During the 2009 Cannes Film Festival, no other movies has arrived more scandalized and controversial than Lars von Trier's new movie called ANTICHRIST. When his movie was first premiered at the festival, it was reportedly that four people were fainted due to the movie's explicit violence. Not only that, many of the audience members who watches it ended up either booing or laughing at the movie. Well, after finally watching the movie, I strongly agrees that ANTICHRIST is indeed everything you have read or heard of from the 2009 Cannes Film Festival -- a difficult movie that is both sickening, misogynistic, provocative and downright offensive. It's also the kind of movie that alienated those conventional viewers and I'm sure even some of the arthouse movie fans will find this a bit too much to watch for. But as Lars von Trier's first true foray into the horror genre, ANTICHRIST is strangely mesmerizing as long as you have an open mind. More on that later.
The movie opens with a glorious slow-motion montage shot beautifully in black-and-white and scored to Georg Friedrich Handel's Lascia ch'io pianga as we follows two nameless couples known only as He (WIllem Dafoe) and She (Charlotte Gainsbourg) making passionate love at the bathroom before continuing at their room. Little they do realize their toddler son, Nic (Storm Acheche Sahlstrom) climbs out of the crib and ends up falling off from a window to his death on the snowy ground below.
Shattered and ridden with guilt, the married couple are grieving over the death of their toddler son. She ends up collapsing during Nic's funeral and spends the next month in the hospital. When she is finally awakened, she drowned herself nothing but grief. Her husband, who is a therapist, opted to take her out of the hospital to treat her on his own. At first she relies on the psychiatric drugs to ease herself from the pain she's been grieving all this while but her condition gets worse from time to time. Realizing the drugs technique isn't working, he ends up treating her with his exposure therapy method where he questions her about the thing she's afraid the most. She replies, "The woods", which is actually meant to be Eden, a secluded location in the wilderness of Washington State where they own a summer cabin. Sensing that could be the answer to heal her grieving pain, they decide to spend time together at the Eden. However their decision gradually turns out to be an eventual nightmare.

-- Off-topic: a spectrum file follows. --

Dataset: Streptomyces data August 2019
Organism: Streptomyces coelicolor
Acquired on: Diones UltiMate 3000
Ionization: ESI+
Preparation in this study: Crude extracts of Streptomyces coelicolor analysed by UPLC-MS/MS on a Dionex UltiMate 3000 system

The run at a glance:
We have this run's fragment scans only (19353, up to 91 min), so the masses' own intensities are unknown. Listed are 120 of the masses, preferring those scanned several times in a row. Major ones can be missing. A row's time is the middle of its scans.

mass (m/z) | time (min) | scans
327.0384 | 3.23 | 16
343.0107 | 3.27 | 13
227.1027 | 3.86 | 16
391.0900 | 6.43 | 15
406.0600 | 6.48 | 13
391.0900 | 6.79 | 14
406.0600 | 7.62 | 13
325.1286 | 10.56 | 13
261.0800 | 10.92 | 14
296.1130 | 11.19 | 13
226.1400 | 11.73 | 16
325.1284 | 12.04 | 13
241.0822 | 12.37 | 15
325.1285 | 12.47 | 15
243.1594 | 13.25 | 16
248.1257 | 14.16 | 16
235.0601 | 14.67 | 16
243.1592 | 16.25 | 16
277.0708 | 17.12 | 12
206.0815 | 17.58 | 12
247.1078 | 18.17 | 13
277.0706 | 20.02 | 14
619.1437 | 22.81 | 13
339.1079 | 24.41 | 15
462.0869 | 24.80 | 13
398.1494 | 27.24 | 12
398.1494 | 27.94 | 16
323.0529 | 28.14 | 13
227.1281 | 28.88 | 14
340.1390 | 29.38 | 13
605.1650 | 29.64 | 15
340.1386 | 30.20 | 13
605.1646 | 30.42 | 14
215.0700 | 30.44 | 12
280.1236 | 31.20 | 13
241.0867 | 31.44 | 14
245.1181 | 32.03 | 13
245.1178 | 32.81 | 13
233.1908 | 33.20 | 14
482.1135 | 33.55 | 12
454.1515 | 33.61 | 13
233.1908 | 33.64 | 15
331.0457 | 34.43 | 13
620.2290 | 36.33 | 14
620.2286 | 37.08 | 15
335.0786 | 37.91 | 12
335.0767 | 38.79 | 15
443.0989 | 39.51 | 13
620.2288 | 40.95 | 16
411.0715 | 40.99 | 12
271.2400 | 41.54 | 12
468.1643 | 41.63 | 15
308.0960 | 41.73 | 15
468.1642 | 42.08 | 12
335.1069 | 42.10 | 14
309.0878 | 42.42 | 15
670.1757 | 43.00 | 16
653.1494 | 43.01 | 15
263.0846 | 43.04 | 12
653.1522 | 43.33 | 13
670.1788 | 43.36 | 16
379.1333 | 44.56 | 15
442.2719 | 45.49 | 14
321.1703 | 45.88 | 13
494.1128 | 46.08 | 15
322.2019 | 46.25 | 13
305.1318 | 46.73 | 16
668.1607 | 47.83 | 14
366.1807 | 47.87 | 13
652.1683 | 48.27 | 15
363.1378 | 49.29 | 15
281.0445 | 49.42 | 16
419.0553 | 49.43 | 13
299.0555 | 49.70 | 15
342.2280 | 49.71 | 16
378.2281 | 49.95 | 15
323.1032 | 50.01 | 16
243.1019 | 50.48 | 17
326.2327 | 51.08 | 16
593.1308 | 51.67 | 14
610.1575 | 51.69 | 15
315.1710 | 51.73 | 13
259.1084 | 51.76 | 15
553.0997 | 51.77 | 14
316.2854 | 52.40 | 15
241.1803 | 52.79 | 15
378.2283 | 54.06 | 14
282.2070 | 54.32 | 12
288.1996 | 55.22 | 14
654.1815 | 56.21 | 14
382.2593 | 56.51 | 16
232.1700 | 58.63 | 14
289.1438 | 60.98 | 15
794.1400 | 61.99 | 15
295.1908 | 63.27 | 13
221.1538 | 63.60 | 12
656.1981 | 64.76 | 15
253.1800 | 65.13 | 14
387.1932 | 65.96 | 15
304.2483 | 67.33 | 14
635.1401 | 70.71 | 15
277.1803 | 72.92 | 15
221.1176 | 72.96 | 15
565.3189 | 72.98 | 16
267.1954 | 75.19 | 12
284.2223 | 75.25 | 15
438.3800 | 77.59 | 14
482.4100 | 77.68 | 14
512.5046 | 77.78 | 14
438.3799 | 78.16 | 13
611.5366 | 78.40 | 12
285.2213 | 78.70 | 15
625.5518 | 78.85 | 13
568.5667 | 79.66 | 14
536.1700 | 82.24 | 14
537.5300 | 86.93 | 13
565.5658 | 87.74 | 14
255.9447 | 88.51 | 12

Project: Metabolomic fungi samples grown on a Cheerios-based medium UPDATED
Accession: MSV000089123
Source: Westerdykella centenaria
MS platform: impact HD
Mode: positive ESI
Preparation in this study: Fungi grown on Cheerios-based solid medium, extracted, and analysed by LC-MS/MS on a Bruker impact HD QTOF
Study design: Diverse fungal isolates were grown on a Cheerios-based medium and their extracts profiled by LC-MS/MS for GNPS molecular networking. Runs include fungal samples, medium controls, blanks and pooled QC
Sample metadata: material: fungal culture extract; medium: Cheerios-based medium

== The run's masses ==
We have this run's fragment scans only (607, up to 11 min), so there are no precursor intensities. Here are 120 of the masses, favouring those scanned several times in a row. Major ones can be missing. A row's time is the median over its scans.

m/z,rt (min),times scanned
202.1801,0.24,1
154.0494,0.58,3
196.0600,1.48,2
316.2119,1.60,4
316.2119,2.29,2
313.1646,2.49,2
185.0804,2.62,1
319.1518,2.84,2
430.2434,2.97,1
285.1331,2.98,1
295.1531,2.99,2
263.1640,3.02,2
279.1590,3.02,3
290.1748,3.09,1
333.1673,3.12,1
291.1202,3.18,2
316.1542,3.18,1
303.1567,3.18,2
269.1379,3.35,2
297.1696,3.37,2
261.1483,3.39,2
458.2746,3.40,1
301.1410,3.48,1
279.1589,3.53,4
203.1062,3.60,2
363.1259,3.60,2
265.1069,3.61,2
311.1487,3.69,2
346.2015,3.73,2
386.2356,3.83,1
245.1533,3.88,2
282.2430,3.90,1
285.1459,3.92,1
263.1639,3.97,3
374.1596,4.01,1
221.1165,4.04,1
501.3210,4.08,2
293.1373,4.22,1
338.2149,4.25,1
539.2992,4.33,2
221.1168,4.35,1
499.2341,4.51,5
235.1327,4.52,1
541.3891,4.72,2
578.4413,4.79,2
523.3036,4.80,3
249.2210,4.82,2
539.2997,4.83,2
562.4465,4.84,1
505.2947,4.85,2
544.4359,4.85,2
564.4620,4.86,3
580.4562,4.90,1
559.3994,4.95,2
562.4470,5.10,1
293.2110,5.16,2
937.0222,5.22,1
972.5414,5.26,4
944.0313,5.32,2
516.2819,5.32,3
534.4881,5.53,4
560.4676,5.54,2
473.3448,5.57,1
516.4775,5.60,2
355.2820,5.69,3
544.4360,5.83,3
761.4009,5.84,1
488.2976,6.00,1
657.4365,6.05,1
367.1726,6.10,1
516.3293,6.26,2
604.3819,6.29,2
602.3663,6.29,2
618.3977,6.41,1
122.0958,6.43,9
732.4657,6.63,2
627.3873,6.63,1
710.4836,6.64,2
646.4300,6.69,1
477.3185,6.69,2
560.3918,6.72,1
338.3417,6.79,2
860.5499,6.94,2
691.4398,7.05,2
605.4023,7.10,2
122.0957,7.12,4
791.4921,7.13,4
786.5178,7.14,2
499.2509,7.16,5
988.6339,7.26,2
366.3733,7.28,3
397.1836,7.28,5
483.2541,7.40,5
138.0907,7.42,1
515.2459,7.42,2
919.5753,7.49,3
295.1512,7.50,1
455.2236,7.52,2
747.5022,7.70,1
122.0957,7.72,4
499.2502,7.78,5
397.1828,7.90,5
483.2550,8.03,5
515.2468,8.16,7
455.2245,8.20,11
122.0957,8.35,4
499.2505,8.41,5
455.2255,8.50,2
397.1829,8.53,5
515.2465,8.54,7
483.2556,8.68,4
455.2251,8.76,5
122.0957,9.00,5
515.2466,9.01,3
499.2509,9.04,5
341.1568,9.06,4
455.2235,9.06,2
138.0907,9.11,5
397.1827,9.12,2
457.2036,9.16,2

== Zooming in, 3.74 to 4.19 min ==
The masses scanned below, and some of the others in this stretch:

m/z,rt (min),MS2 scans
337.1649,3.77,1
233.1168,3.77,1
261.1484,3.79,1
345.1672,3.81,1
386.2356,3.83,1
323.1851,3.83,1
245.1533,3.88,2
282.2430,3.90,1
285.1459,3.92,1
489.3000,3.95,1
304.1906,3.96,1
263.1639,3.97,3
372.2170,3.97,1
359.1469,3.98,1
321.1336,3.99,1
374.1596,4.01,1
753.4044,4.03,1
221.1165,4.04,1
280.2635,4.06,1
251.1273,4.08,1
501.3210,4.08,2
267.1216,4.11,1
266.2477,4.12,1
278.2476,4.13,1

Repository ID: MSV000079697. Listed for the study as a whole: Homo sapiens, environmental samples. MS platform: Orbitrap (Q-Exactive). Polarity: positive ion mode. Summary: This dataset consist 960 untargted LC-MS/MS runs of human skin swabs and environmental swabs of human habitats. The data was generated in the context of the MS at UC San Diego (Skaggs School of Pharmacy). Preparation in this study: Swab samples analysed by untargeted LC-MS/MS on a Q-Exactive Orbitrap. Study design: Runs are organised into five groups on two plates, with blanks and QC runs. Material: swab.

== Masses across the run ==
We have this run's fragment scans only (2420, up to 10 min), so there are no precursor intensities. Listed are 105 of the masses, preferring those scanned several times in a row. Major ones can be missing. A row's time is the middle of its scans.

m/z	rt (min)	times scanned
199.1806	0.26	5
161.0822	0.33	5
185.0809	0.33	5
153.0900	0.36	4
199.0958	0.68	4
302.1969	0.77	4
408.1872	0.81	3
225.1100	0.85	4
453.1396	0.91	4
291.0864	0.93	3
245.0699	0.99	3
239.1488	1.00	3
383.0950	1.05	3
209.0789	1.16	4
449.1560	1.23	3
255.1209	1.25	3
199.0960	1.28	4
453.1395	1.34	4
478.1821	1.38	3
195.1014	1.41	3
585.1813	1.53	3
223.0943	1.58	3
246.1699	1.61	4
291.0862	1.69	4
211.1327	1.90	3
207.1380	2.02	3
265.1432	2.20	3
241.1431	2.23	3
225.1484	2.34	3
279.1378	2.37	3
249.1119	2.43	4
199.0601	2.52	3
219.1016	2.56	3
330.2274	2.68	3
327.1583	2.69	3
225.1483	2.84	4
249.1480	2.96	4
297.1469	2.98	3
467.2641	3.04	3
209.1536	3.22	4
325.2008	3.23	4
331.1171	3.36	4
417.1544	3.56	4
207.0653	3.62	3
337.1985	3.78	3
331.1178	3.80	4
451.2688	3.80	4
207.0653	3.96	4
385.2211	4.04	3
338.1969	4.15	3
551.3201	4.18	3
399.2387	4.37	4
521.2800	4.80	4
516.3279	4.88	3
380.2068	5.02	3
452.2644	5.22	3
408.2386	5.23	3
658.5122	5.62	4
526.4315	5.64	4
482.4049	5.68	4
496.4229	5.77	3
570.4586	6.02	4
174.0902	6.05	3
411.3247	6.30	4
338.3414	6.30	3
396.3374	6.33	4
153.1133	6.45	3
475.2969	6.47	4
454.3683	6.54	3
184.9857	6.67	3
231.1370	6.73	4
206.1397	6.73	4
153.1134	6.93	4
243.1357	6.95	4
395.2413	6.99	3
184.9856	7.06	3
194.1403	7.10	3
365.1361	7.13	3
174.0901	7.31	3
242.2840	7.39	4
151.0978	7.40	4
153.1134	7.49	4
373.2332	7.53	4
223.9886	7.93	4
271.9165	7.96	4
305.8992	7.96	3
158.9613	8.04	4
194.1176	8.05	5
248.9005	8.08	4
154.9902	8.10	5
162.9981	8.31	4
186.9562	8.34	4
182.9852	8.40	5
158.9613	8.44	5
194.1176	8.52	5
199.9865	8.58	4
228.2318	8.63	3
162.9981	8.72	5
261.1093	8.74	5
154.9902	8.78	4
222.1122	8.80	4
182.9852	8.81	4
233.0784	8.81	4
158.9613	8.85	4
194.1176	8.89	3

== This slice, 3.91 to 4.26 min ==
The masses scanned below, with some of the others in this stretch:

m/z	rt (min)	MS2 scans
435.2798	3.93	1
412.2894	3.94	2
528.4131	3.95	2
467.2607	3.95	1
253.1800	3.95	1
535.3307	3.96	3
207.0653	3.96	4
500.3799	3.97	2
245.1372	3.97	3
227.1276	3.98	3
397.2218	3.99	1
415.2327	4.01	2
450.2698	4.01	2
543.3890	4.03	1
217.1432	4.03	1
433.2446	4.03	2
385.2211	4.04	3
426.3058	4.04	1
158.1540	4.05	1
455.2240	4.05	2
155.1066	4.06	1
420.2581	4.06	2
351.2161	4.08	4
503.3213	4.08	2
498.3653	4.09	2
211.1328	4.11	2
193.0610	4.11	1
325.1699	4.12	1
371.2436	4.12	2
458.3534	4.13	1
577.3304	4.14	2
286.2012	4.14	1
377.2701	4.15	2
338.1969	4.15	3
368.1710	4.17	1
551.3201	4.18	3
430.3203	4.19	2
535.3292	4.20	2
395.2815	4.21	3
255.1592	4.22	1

ANTICHRIST was made when Lars von Trier suffered from depression, and it's clearly shown in this movie. His script, which is reportedly being written as part of the exercise to cure his depression, is both well-intentioned and mind-boggling. Unfortunately his movie is terribly oppressive and unfulfilled with strangely lacking of plot and heavy on psychobabble dialogue.
However the movie, as mentioned earlier, is a strangely mesmerizing movie worth checking out for. The first five minutes is both stunning and bewitching enough to keep you occupied (mind you, there is a few seconds of hardcore shot during the lovemaking scene), and some of the provocative images (e.g. the deer which carries a dead fawn stuck halfway out of its womb) which shown in the subsequent length, are just as dreamy. Anthony Dod Mantle's atmospheric cinematography which is shot one style in black-and-white and another style in a rugged, often handheld camerawork in the cabin and throughout the green mountain location (which is filmed in Germany, standing in for Pacific Northwest), is so beautifully framed it leaves you spellbound.
But of all the stunning visuals provided here, ANTICHRIST remains infamous for its now-legendary third act during the last 45 minutes. I must say, it is one of the most sickening scenes I've ever seen in a long while (which also makes me understand the fact about the four people ended up fainting while watching the movie). There are scenes of graphic mutilation (especially the one involving Gainsbourg cutting off her own genitals with a pair of scissors) and the way how certain tools are used in such horrifying ways imaginable. No doubt von Trier has successfully crafted the scene as extremely squeamish as possible I'm sure a lot of viewers who have seen this will find this very repulsive.
The two primary cast, Willem Dafoe and Charlotte Gainsbourg, are exceptionally magnificent with their fearless performances. But it is Gainsbourg who really steals the show here and she is particularly captivating the way how she is willing to go as far as bearing her soul and especially her body that I'm sure no other actress would dare to do so. No wonder she is well-deserved for the best actress award at the 2009 Cannes Film Festival.